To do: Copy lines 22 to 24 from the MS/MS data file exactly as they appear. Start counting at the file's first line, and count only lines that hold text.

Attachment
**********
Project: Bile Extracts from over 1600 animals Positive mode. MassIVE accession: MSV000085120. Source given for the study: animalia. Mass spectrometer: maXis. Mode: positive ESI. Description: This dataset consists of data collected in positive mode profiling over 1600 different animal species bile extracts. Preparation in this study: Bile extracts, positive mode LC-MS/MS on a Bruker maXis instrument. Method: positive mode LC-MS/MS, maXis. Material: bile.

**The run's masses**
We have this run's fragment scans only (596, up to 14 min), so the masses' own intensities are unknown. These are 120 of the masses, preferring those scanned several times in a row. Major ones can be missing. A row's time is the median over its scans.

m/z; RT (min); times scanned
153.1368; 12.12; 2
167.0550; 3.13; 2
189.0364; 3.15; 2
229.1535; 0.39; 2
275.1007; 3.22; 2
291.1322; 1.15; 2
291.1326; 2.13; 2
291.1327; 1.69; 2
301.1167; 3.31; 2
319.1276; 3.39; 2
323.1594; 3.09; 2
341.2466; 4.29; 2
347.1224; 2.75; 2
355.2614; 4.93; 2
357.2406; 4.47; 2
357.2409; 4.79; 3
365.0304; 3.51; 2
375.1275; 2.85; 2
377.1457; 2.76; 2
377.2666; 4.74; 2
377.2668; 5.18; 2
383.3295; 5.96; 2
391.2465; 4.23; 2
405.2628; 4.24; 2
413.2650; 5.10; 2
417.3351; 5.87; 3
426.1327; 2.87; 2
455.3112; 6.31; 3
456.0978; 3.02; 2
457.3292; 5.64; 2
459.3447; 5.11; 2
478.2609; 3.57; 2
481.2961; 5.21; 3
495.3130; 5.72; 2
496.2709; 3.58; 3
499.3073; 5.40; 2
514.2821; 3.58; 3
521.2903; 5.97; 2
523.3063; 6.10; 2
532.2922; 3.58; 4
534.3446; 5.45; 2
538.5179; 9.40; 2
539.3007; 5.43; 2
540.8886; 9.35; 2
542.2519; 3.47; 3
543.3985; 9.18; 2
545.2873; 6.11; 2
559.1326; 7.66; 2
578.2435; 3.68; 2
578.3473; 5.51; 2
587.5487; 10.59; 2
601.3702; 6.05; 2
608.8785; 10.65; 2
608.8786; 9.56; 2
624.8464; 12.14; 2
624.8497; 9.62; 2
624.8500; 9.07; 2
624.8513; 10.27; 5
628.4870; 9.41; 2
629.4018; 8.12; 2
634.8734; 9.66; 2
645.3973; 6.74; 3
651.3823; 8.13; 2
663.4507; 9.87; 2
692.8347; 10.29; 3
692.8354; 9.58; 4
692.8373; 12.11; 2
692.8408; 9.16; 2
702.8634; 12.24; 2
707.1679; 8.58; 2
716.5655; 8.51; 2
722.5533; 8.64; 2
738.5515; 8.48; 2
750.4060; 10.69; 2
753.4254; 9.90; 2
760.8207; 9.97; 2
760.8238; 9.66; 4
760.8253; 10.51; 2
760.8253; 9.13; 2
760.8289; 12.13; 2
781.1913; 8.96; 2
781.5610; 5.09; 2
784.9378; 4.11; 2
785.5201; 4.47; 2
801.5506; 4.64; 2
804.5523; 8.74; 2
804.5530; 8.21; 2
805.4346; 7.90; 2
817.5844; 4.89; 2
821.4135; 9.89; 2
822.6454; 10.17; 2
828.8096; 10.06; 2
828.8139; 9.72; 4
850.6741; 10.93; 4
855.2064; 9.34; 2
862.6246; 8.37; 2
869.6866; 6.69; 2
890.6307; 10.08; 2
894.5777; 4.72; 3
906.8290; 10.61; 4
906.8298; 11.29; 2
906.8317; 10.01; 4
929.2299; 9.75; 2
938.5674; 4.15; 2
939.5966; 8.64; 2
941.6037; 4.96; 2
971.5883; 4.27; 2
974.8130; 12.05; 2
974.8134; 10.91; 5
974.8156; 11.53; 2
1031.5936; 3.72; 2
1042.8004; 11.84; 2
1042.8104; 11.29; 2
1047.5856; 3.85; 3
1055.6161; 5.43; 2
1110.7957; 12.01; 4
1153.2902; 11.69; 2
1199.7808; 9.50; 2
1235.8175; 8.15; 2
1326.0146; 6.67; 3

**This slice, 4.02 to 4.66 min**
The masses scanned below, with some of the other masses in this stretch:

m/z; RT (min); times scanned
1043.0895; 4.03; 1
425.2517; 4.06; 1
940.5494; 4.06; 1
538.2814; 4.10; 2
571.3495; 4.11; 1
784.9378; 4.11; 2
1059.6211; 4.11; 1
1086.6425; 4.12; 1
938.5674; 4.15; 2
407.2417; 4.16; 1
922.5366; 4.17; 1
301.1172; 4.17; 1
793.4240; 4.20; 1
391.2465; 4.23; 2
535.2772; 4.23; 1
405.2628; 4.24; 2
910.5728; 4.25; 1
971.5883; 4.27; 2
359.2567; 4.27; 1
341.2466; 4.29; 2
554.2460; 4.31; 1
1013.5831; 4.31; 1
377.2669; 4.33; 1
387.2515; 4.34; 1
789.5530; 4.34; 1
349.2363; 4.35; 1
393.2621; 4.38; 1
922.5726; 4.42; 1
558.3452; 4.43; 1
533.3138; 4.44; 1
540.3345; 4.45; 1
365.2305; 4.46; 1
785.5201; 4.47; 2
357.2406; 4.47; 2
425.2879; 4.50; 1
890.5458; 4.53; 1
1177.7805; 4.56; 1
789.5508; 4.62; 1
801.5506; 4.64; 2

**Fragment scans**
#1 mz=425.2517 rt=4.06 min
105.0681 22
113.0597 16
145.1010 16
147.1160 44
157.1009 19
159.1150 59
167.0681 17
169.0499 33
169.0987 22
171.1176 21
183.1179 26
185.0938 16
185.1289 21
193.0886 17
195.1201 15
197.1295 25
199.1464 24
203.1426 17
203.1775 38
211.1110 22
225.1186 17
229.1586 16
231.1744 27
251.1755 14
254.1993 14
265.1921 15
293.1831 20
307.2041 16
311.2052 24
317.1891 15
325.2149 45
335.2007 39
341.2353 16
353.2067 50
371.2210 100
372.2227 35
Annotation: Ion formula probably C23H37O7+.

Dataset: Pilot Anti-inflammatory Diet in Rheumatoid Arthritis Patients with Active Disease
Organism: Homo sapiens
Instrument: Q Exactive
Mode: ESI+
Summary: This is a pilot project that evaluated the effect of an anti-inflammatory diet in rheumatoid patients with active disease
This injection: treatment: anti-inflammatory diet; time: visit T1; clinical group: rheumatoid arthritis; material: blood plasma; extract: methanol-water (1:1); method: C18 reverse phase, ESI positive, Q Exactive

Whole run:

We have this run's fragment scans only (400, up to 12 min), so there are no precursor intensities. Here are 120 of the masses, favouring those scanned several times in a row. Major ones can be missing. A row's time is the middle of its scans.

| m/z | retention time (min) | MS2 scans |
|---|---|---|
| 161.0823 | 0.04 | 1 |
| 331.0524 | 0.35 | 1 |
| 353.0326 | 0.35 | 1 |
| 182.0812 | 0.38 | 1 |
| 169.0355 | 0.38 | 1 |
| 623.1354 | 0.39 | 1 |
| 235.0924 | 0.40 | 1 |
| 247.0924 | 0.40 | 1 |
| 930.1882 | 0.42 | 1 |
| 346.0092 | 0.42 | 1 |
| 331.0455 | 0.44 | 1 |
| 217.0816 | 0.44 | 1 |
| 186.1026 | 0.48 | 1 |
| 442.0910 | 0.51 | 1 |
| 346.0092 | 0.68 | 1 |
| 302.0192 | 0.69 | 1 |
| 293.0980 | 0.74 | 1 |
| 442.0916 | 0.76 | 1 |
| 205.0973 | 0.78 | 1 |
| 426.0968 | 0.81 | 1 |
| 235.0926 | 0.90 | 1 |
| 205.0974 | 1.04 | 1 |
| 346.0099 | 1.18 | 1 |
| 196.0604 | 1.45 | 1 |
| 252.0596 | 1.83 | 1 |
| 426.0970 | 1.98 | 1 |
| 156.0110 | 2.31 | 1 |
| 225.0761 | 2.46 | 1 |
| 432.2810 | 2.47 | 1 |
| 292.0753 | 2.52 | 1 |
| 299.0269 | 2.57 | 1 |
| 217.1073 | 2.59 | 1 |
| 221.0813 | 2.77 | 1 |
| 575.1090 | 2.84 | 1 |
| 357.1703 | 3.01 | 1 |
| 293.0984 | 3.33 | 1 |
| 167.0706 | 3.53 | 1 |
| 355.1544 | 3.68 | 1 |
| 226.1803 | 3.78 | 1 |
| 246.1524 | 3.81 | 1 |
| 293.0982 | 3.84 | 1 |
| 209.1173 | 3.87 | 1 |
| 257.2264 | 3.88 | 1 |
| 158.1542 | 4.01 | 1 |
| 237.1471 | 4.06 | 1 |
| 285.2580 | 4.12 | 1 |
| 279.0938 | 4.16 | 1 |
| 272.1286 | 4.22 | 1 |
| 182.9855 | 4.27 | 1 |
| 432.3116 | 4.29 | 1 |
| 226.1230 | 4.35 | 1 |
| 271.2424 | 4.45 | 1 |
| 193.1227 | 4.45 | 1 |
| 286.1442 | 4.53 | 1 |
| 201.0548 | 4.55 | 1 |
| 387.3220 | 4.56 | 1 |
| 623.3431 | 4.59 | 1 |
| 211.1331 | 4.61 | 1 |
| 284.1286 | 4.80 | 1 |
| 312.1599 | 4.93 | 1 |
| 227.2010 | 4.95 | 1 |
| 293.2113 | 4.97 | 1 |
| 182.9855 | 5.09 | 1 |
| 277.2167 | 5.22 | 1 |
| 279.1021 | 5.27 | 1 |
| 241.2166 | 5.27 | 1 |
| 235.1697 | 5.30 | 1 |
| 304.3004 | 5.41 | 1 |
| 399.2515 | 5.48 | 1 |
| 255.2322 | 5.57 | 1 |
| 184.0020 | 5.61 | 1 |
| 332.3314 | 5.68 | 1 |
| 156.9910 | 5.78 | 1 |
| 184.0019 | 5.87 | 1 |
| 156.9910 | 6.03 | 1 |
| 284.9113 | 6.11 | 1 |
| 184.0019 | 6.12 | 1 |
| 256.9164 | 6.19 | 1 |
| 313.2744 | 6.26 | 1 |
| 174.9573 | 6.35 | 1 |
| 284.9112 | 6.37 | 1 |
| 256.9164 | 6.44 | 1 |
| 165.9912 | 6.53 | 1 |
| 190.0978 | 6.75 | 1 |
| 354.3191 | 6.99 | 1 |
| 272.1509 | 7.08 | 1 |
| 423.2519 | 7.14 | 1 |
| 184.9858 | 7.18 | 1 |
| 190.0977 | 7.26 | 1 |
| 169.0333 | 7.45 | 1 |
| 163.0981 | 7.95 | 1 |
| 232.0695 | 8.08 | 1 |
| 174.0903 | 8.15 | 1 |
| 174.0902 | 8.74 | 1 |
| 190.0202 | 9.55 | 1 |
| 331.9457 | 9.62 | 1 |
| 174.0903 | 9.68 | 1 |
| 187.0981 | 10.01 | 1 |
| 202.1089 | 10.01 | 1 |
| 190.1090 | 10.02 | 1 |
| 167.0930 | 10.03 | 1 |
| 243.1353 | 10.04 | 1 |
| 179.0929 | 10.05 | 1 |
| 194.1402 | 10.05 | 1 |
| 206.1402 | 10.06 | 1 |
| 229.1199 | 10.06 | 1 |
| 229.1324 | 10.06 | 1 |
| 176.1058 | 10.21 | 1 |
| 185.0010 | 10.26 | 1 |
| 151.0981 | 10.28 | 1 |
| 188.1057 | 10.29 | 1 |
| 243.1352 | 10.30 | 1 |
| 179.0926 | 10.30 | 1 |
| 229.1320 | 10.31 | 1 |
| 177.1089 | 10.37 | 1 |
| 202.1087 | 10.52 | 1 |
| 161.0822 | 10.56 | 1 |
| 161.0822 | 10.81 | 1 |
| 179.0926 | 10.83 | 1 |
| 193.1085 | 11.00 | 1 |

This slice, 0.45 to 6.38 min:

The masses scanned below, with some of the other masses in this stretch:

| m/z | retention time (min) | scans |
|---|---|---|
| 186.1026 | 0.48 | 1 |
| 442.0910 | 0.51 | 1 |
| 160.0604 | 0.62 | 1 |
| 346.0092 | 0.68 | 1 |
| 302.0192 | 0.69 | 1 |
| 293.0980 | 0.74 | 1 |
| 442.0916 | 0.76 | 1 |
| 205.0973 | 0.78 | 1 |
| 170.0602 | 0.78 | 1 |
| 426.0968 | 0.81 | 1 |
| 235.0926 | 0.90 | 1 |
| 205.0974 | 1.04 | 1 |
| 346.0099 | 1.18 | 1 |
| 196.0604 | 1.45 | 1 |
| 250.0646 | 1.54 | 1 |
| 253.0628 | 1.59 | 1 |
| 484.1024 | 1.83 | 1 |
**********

375.1275; 2.85; 2
377.1457; 2.76; 2
377.2666; 4.74; 2